Dr Ala’a Shehabi
The RELIEF Centre is launching a citizens' assembly on Energy on 23rd October 2020
The recent devastating explosion in the port of Beirut, as well as destroying lives, homes, livelihoods and dreams, has propelled Lebanon into a more profound political and economic abyss. One of the critical facilities that were damaged severely was the iconic building of Electricité du Liban, and key figures in the organisations were killed or injured. As with many other public services, electricity is a crucial sector that needs deep reforms to be able to meet the energy demands of the country. EDL became a lynchpin of the state's inability to meet the basic needs of its citizens.
After the Beirut blast, initiatives sprung almost immediately. Years of research into post-war reconstruction and recovery, urban inequalities and displacement culminated in a worldview of the explosion as a profound expression of the political and economic systems produced after the civil war ended. Beirut Urban Lab published a thoughtful piece about the risks and challenges ahead in rebuilding the city once again.
The challenges ahead are enormous, and the mood in the country has returned to one of despair, disappointment and scarcity. It is a challenging environment. As researchers, activists and citizen scientists from these communities, the value of our work is tied to our ability to affect change. At the same time, we must tend to the needs of our staff on the ground.
A necessary mission
For us, energy justice and democracy remain a critical mission to pursue. We are pushing ahead with our partners to pursue the pilot citizens' assembly in Hamra. We have engaged in serious discussions with our partners about how public engagement can take place in the context of multiple catastrophes in health, logistics, economics and politics. Our conversations with facilitators, advisors and speakers took into account and number of other factors. The conditions of severe economic hardship and insecurity at the loss of jobs and businesses, high inflation and cost of food were high on their list of concerns. We also discussed the high levels of anxiety and despair across all government services, particularly health, reconstruction, and economic welfare. Another concern was the reduction in physical spaces where people can meet, for example, Chehab Gardens, the venue we had initially booked to run the event, has now shut down.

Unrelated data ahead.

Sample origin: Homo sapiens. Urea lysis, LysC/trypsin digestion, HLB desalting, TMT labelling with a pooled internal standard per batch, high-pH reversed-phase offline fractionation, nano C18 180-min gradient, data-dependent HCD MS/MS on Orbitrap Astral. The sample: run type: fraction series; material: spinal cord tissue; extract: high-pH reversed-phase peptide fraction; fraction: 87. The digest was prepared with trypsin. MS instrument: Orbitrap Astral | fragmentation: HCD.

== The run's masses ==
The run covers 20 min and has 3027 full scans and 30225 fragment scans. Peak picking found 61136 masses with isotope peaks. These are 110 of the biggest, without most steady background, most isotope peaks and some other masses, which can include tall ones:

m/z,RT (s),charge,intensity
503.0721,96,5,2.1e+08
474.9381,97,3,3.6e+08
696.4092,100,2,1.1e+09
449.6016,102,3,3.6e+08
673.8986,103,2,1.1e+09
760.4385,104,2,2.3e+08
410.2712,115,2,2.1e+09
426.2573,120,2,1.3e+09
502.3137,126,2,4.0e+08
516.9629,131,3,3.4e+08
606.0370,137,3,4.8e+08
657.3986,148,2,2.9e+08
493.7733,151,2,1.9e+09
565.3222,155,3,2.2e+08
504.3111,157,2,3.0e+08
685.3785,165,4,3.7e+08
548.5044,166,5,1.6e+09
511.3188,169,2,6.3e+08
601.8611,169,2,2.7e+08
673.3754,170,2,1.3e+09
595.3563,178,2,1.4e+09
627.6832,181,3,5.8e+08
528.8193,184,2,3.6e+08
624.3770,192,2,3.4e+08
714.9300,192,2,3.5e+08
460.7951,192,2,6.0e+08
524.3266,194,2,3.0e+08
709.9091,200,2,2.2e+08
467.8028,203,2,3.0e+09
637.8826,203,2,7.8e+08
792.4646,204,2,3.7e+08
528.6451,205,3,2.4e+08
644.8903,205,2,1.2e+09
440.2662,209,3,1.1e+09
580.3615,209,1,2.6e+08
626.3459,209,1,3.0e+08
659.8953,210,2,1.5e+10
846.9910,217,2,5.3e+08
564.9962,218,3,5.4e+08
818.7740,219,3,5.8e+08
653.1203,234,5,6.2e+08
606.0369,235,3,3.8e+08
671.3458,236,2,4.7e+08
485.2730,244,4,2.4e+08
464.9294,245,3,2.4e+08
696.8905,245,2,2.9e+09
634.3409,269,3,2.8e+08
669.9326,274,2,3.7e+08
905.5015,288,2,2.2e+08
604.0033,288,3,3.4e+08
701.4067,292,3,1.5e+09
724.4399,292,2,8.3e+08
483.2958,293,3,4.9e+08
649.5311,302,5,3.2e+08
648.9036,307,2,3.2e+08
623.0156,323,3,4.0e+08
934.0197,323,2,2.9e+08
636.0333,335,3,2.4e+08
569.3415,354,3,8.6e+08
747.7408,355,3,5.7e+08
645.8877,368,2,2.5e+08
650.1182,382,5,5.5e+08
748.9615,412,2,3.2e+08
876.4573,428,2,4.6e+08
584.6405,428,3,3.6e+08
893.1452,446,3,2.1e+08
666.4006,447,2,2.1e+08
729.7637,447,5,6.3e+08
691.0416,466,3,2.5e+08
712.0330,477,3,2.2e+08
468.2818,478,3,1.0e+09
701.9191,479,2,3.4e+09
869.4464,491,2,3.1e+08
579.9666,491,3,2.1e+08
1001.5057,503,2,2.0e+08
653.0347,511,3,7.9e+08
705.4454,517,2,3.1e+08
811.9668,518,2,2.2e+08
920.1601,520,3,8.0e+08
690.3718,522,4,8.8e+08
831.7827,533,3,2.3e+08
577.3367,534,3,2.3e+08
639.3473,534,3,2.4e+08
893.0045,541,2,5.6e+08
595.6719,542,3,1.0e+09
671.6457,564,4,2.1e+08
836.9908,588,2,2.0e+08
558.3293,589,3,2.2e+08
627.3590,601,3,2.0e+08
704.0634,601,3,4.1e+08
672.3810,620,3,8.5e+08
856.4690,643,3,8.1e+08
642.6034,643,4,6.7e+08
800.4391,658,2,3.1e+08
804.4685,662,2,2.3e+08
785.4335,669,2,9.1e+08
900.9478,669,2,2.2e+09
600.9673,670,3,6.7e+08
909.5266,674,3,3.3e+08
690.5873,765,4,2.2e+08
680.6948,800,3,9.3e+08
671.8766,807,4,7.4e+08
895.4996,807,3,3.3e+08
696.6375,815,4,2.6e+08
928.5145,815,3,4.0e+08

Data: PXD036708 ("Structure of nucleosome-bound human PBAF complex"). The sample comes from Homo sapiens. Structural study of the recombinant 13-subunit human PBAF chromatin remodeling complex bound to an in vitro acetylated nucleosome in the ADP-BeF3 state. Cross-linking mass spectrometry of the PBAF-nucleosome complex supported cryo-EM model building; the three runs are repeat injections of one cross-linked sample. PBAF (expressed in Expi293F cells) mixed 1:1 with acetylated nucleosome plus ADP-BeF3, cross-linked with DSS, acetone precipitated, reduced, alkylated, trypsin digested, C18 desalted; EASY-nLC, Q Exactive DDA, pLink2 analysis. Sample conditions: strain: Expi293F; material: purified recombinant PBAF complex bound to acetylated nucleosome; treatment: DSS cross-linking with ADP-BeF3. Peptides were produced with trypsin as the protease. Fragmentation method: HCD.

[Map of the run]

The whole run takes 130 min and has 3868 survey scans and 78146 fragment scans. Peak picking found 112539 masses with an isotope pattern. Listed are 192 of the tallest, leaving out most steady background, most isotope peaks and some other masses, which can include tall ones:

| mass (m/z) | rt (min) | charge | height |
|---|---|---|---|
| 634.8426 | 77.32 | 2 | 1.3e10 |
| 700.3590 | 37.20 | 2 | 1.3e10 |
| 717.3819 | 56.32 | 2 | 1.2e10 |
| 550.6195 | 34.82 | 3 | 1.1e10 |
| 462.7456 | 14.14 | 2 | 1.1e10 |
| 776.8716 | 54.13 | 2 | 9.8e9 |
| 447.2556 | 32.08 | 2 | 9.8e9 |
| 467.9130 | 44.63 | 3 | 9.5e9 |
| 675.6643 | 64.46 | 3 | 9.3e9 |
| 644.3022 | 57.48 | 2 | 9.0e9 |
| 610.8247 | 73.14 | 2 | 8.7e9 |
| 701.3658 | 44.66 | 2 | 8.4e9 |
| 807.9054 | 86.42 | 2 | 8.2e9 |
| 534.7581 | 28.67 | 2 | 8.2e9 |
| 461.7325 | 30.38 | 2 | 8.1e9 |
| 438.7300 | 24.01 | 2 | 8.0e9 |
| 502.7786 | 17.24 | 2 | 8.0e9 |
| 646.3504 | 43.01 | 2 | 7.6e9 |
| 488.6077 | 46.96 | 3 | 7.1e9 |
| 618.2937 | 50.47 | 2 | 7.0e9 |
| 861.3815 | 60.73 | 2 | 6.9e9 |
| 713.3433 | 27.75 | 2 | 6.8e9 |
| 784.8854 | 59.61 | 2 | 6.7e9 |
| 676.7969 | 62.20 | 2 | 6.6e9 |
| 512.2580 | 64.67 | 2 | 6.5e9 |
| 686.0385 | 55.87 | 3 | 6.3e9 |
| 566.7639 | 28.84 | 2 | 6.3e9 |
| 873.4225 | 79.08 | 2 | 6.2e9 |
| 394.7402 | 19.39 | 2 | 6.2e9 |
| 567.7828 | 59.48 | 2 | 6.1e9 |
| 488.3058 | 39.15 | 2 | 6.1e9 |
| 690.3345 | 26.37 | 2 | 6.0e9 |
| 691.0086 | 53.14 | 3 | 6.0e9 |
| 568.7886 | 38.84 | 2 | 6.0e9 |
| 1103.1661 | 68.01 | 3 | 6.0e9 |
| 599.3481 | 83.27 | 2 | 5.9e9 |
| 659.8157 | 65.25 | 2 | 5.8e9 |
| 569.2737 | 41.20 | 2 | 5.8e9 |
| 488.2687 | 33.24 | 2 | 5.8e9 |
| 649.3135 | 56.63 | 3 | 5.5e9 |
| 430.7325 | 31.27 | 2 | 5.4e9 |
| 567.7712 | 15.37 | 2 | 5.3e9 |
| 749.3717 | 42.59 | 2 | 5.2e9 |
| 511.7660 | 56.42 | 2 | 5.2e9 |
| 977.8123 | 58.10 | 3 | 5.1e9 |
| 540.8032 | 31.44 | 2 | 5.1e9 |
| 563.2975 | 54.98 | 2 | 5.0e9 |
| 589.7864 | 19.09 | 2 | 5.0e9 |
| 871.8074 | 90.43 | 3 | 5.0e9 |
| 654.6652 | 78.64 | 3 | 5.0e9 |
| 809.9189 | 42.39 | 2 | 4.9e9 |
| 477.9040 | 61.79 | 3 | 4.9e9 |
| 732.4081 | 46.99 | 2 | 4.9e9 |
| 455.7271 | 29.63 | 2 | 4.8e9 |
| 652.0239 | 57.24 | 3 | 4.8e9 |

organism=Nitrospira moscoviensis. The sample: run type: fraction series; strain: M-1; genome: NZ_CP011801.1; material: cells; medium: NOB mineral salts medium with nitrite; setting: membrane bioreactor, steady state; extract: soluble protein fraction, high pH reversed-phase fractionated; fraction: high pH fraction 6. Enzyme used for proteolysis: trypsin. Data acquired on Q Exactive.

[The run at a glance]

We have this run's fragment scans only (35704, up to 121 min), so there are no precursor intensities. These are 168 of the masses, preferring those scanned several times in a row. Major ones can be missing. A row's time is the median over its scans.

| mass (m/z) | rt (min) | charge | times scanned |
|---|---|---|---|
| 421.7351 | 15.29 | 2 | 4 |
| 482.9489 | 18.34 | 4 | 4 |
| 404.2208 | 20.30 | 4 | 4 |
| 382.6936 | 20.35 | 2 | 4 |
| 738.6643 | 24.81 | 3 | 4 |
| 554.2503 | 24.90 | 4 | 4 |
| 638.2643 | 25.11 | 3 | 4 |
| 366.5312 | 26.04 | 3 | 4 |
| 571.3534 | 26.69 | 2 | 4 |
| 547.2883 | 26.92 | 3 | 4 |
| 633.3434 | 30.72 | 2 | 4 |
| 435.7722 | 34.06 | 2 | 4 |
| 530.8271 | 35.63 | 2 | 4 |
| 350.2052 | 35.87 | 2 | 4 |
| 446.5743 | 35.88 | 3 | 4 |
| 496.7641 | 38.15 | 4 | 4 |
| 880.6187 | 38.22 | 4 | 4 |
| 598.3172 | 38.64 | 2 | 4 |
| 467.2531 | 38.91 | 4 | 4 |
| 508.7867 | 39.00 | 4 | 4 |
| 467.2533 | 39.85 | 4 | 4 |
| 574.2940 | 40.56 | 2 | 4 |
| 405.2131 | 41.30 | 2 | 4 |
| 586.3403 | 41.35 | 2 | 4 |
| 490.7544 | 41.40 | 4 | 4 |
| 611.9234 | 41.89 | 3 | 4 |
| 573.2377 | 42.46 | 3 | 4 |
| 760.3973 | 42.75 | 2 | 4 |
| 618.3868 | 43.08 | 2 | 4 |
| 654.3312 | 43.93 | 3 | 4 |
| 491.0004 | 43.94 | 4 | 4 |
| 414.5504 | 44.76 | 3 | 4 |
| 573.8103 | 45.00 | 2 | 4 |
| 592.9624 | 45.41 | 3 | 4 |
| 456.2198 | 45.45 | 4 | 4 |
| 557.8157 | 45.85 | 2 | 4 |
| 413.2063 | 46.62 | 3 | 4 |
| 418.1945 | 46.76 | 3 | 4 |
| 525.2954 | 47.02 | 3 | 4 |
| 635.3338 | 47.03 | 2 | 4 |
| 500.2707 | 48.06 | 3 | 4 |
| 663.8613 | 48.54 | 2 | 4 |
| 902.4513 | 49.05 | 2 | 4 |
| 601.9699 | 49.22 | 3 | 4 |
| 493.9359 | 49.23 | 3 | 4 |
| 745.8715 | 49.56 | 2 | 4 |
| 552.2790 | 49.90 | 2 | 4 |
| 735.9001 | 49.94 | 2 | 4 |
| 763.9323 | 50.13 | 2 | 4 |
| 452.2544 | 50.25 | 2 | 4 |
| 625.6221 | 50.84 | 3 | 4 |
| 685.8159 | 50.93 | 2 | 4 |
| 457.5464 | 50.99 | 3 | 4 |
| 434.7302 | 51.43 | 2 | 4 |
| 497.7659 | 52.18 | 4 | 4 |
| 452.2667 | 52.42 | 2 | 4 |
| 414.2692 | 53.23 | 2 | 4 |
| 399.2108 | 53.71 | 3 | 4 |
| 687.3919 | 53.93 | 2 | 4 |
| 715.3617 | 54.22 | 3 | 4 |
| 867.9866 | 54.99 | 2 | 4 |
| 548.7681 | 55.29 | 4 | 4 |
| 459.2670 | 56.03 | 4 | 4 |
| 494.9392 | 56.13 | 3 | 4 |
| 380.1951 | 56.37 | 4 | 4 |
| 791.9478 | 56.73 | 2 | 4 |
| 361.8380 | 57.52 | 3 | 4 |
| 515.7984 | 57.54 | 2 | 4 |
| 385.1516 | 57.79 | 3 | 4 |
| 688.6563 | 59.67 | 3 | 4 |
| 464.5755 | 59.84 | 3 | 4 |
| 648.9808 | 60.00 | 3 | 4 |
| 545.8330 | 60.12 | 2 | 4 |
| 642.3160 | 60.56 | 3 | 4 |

Reconstituting the public sphere in lockdown – how to run a CA
Taking these into consideration, we asked the question, how would we reconstitute a public sphere under these conditions? How would we hypothetically and practically bring people together to convene a citizen assembly? There was an agreement that a physical meeting is necessary and could not effectively be replaced by a digital forum. Physical sessions should then, be short in duration, involve smaller groups, be in an outdoor or very well-ventilated space and socially distanced.
We also agreed that speaker presentations should then be filmed and shared online before every deliberation session to allow time to process information and formulate questions. And, that digital engagement can happen via WhatsApp for informational purposes, but effective deliberation and discussion can take place in smaller groups.
Given these challenges, it will be a feat to convene any form of the citizen assembly. Still, postponement is not an option as the future is even more uncertain than the present.
A new format for the CA
Based on the feedback from the consultations, we are convening a citizens' assembly using a hybrid physical and digital format. We will have two short evening sessions on Friday 23rd October and Friday 30th October from 6-8 pm in small groups. In the interim week, filmed speakers’ presentations will be shared with all participants. There will be a final digital session on Saturday 31st October
We will share the agenda and material on the RELIEF Centre website before the first session convenes.
Watch this space!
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